RAF F-4M (FGR.MK2) Phantom main pilot's panel. Presumable radio call sign XV-398/CI (McDonnell F-4M-33-MC Phantom) operated by 228 OCU (Sqn. 64). Aircraft was scrapped in June 1993 at Wattisham. Images of this aircraft are shown here and at airliners.net. To complete restoration, I would need Take off / Landing checklist data plates and glareshields. Please contact me when you have any of these available.
F-4 Phantom FG MK1 rear cockpit (source: Aircrew Manual, 1969, www.flight-manuals-on-cd.com).
Several F-4J Phantoms that had been taken out of active service and were stored at the Davis Monthan Air Force Base were bought by the RAF to replace aircraft lost during the Falkland war in the early 1980s. One such aircraft was F-4J with tail code 155894, which received the RAF tail code ZE364. The image below shows the rear instrument panel from this aircraft.
Only those flight instruments particular to the British Phantoms aircraft are shown below. Please visit the F-4B Phantom page to view instruments common to most F-4 aircraft.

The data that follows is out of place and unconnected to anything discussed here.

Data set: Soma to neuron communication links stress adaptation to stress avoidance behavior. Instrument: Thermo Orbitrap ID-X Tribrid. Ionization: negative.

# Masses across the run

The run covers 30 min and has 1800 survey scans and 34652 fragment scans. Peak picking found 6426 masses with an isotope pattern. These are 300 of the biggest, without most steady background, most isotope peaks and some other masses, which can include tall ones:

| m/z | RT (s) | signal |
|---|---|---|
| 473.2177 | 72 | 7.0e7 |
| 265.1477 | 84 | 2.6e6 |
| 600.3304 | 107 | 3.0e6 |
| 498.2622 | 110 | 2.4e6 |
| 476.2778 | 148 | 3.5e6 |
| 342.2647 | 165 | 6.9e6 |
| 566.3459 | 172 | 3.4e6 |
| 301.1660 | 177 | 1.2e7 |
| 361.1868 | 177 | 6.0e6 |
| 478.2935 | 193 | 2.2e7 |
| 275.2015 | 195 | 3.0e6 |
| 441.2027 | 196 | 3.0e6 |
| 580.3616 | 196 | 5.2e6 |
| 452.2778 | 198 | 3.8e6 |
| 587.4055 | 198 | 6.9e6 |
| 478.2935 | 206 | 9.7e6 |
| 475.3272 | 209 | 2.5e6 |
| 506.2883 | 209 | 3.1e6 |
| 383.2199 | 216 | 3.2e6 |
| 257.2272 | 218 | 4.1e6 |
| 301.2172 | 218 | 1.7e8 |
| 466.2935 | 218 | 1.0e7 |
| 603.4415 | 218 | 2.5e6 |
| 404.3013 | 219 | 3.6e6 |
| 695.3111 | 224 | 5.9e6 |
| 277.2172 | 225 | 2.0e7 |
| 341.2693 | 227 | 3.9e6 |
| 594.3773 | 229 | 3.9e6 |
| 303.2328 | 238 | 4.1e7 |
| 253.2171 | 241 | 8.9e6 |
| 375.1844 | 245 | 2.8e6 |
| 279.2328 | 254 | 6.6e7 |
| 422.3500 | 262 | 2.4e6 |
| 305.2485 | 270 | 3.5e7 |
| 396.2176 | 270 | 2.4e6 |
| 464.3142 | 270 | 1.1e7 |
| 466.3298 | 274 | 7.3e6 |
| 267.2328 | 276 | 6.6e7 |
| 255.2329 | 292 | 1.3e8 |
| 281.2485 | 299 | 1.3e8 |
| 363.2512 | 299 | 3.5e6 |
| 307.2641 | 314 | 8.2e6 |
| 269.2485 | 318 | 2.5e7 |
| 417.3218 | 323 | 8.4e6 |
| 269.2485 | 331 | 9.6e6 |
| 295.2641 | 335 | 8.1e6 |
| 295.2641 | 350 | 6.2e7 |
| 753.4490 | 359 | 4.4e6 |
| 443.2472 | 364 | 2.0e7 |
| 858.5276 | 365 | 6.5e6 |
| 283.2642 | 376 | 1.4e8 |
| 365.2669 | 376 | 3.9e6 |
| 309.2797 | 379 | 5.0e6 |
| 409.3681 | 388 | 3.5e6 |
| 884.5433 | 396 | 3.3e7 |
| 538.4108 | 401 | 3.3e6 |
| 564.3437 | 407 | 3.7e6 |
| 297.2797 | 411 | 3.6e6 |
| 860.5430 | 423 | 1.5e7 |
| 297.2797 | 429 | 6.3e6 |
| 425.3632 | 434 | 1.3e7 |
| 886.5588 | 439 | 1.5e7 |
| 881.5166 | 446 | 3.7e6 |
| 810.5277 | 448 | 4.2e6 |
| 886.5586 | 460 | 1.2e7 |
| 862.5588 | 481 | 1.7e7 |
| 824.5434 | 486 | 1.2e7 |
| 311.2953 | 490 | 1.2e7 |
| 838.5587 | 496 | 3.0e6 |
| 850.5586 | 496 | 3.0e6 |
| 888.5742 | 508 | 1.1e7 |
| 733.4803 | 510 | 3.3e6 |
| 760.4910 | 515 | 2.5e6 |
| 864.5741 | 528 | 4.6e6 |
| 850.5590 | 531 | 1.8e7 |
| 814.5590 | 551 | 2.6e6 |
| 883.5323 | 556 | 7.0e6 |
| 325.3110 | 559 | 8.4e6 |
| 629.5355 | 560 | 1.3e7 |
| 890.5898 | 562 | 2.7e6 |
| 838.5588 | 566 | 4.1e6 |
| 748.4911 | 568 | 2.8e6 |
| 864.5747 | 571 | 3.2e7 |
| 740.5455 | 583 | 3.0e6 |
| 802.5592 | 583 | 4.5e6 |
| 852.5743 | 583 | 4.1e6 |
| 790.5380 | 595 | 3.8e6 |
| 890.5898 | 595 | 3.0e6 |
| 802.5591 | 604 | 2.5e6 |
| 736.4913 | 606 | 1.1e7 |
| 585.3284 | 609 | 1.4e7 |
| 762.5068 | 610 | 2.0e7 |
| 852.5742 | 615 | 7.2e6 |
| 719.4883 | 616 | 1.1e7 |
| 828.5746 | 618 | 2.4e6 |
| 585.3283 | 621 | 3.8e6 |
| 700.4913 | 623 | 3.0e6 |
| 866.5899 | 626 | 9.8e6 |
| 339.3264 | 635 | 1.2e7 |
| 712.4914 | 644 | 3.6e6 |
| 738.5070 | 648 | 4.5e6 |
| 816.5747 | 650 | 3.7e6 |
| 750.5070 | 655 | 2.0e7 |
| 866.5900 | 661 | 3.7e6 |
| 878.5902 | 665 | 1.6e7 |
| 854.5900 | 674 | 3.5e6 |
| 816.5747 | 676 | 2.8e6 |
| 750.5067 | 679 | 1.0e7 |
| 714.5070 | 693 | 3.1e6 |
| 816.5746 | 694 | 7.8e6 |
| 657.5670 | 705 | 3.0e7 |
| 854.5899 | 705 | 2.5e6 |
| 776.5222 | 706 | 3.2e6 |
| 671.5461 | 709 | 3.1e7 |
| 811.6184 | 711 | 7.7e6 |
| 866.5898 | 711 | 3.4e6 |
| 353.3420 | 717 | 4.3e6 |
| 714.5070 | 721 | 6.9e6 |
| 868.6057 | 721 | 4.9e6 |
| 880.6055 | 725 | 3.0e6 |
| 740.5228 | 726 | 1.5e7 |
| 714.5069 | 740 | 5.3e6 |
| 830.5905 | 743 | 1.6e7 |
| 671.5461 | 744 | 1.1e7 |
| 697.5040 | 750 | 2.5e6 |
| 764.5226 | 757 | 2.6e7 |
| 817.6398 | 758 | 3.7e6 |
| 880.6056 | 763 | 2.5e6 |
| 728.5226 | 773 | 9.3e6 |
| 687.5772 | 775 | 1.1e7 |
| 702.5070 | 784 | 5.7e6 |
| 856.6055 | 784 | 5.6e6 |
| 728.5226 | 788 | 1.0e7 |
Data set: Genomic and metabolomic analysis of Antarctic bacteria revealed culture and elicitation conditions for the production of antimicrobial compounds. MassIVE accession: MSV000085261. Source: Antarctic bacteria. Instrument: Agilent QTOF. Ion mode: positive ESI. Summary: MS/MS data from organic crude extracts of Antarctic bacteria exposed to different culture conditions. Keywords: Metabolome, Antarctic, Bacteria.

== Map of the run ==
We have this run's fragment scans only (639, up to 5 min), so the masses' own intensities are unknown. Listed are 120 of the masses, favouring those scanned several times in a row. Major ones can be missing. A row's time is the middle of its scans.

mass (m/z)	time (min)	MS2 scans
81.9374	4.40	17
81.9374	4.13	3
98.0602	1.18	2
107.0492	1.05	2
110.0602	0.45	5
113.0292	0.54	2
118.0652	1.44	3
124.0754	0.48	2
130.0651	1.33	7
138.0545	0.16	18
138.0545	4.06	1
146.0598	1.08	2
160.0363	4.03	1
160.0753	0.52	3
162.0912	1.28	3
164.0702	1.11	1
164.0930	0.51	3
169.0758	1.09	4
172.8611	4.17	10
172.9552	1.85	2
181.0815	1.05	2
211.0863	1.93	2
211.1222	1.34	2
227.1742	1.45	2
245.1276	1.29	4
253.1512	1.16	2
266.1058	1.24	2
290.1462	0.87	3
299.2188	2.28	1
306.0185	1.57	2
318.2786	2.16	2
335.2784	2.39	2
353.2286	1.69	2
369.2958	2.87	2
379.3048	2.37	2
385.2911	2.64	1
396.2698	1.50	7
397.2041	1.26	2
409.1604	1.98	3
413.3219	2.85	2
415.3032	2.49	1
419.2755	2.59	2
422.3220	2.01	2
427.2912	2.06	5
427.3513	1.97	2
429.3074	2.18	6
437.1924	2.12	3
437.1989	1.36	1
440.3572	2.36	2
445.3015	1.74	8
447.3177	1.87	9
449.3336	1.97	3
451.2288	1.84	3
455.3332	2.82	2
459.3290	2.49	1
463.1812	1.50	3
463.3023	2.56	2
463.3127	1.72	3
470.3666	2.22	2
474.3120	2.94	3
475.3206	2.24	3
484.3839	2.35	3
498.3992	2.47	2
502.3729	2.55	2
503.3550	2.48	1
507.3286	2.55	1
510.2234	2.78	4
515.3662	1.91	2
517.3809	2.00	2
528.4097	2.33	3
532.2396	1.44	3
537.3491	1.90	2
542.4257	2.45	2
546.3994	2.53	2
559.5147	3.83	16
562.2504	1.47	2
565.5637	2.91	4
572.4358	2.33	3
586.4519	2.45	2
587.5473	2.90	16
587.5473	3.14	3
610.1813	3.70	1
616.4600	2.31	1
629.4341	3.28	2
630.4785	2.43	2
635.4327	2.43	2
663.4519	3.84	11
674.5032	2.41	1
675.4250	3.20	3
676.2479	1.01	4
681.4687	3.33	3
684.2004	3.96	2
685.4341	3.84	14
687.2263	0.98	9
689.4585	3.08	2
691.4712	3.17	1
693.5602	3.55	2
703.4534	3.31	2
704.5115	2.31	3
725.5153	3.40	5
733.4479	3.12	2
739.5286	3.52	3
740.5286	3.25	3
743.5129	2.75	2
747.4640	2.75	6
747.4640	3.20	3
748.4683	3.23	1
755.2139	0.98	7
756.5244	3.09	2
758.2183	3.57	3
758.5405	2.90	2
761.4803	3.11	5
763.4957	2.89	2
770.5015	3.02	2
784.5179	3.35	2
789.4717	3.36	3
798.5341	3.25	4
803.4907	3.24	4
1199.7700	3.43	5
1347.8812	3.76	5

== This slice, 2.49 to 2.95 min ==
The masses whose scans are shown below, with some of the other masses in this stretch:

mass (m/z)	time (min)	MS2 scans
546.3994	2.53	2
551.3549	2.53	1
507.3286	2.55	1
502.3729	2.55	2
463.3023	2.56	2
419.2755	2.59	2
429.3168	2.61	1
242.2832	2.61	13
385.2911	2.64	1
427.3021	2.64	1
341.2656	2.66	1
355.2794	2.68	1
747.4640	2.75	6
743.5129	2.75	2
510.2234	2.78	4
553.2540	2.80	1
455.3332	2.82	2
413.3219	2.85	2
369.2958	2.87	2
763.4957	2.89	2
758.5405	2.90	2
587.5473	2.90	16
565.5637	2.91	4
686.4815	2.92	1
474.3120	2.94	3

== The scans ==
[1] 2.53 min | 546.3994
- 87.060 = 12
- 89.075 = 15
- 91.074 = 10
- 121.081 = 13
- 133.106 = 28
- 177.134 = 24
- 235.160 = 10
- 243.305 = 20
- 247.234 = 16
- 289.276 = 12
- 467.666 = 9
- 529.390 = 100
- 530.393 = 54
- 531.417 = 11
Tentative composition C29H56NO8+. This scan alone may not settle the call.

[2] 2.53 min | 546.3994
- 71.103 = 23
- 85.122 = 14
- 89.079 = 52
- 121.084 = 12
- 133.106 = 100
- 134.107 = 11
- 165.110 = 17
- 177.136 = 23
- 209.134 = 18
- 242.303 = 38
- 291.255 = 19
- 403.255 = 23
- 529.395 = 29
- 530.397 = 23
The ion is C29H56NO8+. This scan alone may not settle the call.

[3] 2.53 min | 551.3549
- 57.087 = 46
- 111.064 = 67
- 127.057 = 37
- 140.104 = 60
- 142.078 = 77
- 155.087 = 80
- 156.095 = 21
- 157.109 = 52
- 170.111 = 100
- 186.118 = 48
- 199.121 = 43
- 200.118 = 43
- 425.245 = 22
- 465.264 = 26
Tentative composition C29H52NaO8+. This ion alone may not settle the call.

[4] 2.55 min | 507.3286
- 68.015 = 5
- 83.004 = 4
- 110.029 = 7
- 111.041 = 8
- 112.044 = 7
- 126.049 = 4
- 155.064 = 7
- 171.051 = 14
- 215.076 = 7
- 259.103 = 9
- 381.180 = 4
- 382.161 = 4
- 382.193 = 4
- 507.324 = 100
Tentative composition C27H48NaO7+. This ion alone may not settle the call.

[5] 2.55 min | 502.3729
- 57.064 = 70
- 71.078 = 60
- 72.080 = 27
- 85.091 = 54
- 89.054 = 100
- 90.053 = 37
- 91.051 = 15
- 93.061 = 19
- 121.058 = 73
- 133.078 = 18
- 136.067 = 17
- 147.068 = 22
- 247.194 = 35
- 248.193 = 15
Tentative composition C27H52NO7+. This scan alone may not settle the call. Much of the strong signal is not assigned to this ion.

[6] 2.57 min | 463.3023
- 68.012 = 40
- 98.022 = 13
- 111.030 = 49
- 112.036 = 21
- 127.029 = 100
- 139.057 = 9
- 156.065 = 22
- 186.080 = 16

|MK.30(B) master altimeter (servo encoding, -1,000 - 60,000 feet) fitted in the rear F-4M cockpit. Provides an electrical output to operate the pilot's MK.29 altimeter when in servo mode, and to the IFF/SSR transponder. Power requirements: 115 V AC, 400 Hz and 28 V DC. The output is via a cable leaving the instrument. Pinouts of the connector at the end of this cable are (source B. de Groot): A= AL6, B= 115 V 400 Hz ETH, C= chassis ETH, D= Rotor out to slave MK.29 A, J= common xpdr, M= C4 Mode 'C' xpdr, R= synchro out to slave MK.29 pin C, V= C2 Mode 'C' xpdr, W= C1 Mode 'C' xpdr, X= B4 xpdr, Y= B2 xpdr, Z= Rotor out to slave MK.29 pin B, a= B1 xpdr, d= A4 xpdr, e= A2 xpdr, f= A1 xpdr, g= D4 xpdr, k= synchro out to slave MK.29 pin D, m= synchro out to slave MK.29 pin E.|